The UBC faculty of medicine has received a $750,000 grant from the 2020 TD Ready Challenge to launch a new initiative in collaboration with First Nations partners that will deploy drone technology to fly necessary health care supplies into rural and remote communities of British Columbia during the COVID-19 pandemic.
Many First Nations communities in B.C. are on lockdown to reduce transmission of COVID-19, which has exacerbated inequitable access to health care supplies and services, ranging from personal protective equipment and medications to laboratory services such as COVID-19 testing and diagnostics for other medical conditions.
“Based on the isolated location of our community and the needs of our residents, drone transport may enhance our access to COVID-19 testing and medication without traveling and endangering other members of our community,” says Chief Robert Michell of the Stellat’en First Nation, located about 100 kilometres west of Prince George. “The futuristic potential of this initiative is exciting. With drone technology, there is so much you can do.”
The faculty of medicine will work closely with the Stellat’en First Nation to pilot the Remote Communities Drone Transportation Initiative.
“The rapid switch to virtual care when the pandemic was declared has accelerated a host of telemedicine initiatives that are helping rural and remote First Nations communities access health care providers,” says Dr. John Pawlovich, clinical professor in UBC’s department of family practice and telehealth lead for the Rural Coordination Centre of BC. “But our community partners identified the gap in access to physical supplies for health care. This initiative is the critical first step in working together to address that gap.”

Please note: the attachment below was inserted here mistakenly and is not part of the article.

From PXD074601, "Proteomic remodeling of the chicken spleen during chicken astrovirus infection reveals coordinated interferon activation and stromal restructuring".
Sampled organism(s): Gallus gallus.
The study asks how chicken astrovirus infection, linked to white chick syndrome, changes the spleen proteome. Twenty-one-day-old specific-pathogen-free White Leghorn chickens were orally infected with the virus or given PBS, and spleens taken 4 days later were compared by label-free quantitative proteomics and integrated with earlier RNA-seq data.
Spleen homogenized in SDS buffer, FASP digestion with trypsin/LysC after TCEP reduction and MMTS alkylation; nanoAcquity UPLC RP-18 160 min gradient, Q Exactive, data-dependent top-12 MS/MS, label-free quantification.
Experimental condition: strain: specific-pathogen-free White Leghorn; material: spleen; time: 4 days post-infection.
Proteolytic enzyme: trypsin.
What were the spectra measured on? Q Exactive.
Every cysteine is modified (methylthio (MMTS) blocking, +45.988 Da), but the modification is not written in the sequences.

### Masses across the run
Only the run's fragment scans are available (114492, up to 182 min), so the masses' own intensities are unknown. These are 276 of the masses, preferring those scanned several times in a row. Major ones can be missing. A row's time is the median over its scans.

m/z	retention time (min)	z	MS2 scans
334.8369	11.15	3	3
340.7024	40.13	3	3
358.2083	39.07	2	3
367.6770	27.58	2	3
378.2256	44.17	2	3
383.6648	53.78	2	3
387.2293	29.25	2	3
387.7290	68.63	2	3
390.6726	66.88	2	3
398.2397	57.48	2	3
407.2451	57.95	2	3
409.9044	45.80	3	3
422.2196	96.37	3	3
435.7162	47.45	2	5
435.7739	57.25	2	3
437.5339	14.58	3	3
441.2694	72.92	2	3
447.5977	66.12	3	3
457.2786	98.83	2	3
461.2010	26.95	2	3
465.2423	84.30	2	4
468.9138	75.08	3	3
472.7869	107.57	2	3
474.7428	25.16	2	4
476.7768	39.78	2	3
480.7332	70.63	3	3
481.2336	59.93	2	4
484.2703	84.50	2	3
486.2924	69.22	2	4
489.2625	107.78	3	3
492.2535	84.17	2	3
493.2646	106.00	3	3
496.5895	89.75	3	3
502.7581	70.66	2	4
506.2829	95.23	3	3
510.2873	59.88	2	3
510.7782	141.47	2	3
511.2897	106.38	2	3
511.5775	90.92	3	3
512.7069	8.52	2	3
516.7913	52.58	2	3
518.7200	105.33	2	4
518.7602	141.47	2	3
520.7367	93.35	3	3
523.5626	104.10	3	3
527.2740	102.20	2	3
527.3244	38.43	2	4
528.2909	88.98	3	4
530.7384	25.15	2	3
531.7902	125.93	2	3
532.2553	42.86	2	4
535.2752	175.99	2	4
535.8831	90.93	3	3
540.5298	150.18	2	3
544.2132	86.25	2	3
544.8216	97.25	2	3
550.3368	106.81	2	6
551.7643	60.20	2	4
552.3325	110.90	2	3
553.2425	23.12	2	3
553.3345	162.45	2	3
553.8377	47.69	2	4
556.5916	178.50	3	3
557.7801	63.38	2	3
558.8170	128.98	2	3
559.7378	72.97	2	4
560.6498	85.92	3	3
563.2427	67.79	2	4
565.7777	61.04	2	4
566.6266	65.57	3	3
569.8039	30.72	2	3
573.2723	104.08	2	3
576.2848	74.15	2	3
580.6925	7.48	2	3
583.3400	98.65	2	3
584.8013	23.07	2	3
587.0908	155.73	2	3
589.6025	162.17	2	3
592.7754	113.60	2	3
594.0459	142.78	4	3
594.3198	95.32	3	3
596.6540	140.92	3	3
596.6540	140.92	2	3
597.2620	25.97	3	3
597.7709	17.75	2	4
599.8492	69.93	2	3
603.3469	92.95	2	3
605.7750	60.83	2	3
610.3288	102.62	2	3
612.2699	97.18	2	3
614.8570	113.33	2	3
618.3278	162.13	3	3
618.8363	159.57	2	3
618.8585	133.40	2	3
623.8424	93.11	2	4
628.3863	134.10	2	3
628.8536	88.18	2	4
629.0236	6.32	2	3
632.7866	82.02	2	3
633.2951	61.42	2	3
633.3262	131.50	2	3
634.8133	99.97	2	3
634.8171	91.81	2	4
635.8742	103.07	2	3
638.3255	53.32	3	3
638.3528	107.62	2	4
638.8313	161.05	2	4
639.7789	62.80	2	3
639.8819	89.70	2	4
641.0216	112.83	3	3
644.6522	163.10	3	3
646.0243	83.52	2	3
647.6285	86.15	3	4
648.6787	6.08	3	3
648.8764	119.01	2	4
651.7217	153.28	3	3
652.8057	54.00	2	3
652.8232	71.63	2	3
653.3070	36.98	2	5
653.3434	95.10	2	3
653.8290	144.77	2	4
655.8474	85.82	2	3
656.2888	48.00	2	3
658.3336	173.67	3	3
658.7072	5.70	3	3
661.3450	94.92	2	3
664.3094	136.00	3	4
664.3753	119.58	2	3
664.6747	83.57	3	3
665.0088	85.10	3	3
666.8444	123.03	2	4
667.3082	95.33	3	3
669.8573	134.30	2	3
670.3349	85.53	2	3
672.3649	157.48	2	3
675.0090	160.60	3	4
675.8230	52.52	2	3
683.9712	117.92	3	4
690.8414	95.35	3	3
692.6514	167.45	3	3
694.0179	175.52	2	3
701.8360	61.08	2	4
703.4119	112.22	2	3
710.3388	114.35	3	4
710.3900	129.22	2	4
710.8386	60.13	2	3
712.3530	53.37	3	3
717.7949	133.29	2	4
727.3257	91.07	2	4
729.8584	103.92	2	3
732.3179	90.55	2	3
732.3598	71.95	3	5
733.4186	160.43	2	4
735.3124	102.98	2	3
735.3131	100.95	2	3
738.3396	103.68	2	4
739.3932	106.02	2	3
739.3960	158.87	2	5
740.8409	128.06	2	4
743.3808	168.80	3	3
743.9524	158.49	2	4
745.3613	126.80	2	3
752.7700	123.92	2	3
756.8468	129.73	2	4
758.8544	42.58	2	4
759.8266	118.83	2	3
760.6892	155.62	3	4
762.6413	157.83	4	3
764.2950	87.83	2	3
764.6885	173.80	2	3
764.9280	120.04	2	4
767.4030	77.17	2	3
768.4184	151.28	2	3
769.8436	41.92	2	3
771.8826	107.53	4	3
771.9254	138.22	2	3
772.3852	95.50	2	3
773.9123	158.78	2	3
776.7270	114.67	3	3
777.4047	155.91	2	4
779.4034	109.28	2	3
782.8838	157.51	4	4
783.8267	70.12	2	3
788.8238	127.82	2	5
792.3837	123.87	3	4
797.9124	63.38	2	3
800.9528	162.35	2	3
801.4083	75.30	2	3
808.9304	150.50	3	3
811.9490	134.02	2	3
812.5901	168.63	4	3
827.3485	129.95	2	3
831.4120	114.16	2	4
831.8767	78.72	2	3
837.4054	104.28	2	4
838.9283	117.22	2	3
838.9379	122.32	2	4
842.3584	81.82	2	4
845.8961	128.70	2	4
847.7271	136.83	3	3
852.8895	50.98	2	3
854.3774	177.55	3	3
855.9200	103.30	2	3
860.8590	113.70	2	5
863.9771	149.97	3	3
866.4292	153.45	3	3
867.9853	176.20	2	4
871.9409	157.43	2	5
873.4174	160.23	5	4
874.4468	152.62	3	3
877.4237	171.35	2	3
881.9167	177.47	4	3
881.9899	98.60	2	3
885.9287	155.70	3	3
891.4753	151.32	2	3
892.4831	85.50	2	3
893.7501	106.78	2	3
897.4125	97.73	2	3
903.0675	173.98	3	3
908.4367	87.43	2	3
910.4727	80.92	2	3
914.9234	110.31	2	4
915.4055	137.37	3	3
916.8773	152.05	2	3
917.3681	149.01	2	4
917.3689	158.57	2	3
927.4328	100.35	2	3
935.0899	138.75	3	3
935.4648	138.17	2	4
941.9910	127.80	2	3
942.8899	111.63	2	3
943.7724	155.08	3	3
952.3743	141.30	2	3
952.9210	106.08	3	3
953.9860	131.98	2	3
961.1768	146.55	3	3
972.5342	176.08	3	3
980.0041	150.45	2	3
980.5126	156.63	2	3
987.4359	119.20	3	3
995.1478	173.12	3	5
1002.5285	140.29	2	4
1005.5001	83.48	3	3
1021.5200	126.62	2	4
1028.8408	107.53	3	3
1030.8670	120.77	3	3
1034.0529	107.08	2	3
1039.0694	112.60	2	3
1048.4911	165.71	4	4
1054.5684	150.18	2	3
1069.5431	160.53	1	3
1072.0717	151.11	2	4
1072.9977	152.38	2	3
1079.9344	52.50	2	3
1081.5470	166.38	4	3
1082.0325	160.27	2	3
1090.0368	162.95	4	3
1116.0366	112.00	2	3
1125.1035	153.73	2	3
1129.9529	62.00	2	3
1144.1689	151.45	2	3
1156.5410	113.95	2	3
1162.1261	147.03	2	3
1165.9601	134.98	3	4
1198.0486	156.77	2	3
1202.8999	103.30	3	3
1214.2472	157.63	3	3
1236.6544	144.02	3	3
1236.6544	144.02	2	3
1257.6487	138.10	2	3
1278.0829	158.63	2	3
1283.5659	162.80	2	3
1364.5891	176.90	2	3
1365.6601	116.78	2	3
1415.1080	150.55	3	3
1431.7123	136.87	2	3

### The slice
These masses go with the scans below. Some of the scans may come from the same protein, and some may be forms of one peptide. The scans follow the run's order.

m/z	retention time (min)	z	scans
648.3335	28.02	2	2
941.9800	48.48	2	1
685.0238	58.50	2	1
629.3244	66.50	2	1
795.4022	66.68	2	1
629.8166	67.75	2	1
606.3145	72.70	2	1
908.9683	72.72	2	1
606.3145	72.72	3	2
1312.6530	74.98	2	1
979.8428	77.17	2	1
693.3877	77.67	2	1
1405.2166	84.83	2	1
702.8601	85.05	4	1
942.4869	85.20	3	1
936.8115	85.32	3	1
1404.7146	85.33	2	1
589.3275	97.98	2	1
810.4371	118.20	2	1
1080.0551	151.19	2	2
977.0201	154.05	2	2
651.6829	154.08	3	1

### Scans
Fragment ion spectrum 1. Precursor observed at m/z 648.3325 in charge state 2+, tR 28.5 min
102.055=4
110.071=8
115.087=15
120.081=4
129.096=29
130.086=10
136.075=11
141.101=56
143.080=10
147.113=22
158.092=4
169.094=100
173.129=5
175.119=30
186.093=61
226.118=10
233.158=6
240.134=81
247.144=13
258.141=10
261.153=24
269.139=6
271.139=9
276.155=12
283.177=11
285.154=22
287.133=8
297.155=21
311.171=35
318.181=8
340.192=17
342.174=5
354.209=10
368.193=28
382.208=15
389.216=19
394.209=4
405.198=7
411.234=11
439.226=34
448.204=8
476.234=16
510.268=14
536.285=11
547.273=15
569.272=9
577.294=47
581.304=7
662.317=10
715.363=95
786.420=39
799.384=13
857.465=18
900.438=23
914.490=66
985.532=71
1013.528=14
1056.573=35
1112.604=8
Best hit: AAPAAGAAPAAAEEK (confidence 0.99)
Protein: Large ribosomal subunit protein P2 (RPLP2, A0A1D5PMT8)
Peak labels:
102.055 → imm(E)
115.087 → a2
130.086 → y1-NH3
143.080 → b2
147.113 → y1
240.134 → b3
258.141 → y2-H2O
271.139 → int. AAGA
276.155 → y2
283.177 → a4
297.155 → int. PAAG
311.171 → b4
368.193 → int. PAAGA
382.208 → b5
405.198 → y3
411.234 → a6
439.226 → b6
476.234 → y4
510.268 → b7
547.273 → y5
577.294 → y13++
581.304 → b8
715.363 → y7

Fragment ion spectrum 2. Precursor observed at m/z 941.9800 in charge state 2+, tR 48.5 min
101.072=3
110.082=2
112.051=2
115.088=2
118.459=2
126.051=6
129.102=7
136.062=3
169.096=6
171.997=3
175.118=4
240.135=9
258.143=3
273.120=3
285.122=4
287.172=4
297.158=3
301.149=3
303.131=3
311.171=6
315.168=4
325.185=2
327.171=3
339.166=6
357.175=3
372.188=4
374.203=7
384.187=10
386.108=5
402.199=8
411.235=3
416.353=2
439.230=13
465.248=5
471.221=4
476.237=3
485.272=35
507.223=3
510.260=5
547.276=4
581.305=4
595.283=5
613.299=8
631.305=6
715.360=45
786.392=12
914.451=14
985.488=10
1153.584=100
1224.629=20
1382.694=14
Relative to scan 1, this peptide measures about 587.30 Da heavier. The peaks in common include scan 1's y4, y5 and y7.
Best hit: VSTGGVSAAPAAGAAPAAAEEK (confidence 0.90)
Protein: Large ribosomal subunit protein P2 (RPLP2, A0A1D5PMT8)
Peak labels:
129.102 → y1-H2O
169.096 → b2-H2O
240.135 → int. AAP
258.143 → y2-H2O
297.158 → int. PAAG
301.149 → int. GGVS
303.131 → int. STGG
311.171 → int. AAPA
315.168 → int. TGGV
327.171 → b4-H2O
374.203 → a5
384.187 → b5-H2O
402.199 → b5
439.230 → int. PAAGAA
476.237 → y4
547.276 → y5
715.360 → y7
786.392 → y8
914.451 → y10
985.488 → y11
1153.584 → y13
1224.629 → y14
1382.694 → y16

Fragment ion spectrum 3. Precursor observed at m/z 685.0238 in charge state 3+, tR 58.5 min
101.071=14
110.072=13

The pilot will activate strategic and collaborative partnerships to build toward a scalable model that can be replicated in other communities across B.C. and Canada, enhancing equity of access to health services for underserved Canadians.
“UBC has brought forward a creative and scalable solution to help communities disproportionately impacted by the effects of COVID-19,” says Andrea Barrack, Global Head, Sustainability and Corporate Citizenship, TD Bank Group. “Being a recipient of a TD Ready Challenge grant is a testament to the dedication of its creators to helping our communities emerge from the pandemic more resilient, inclusive, and ready for the continually changing future.”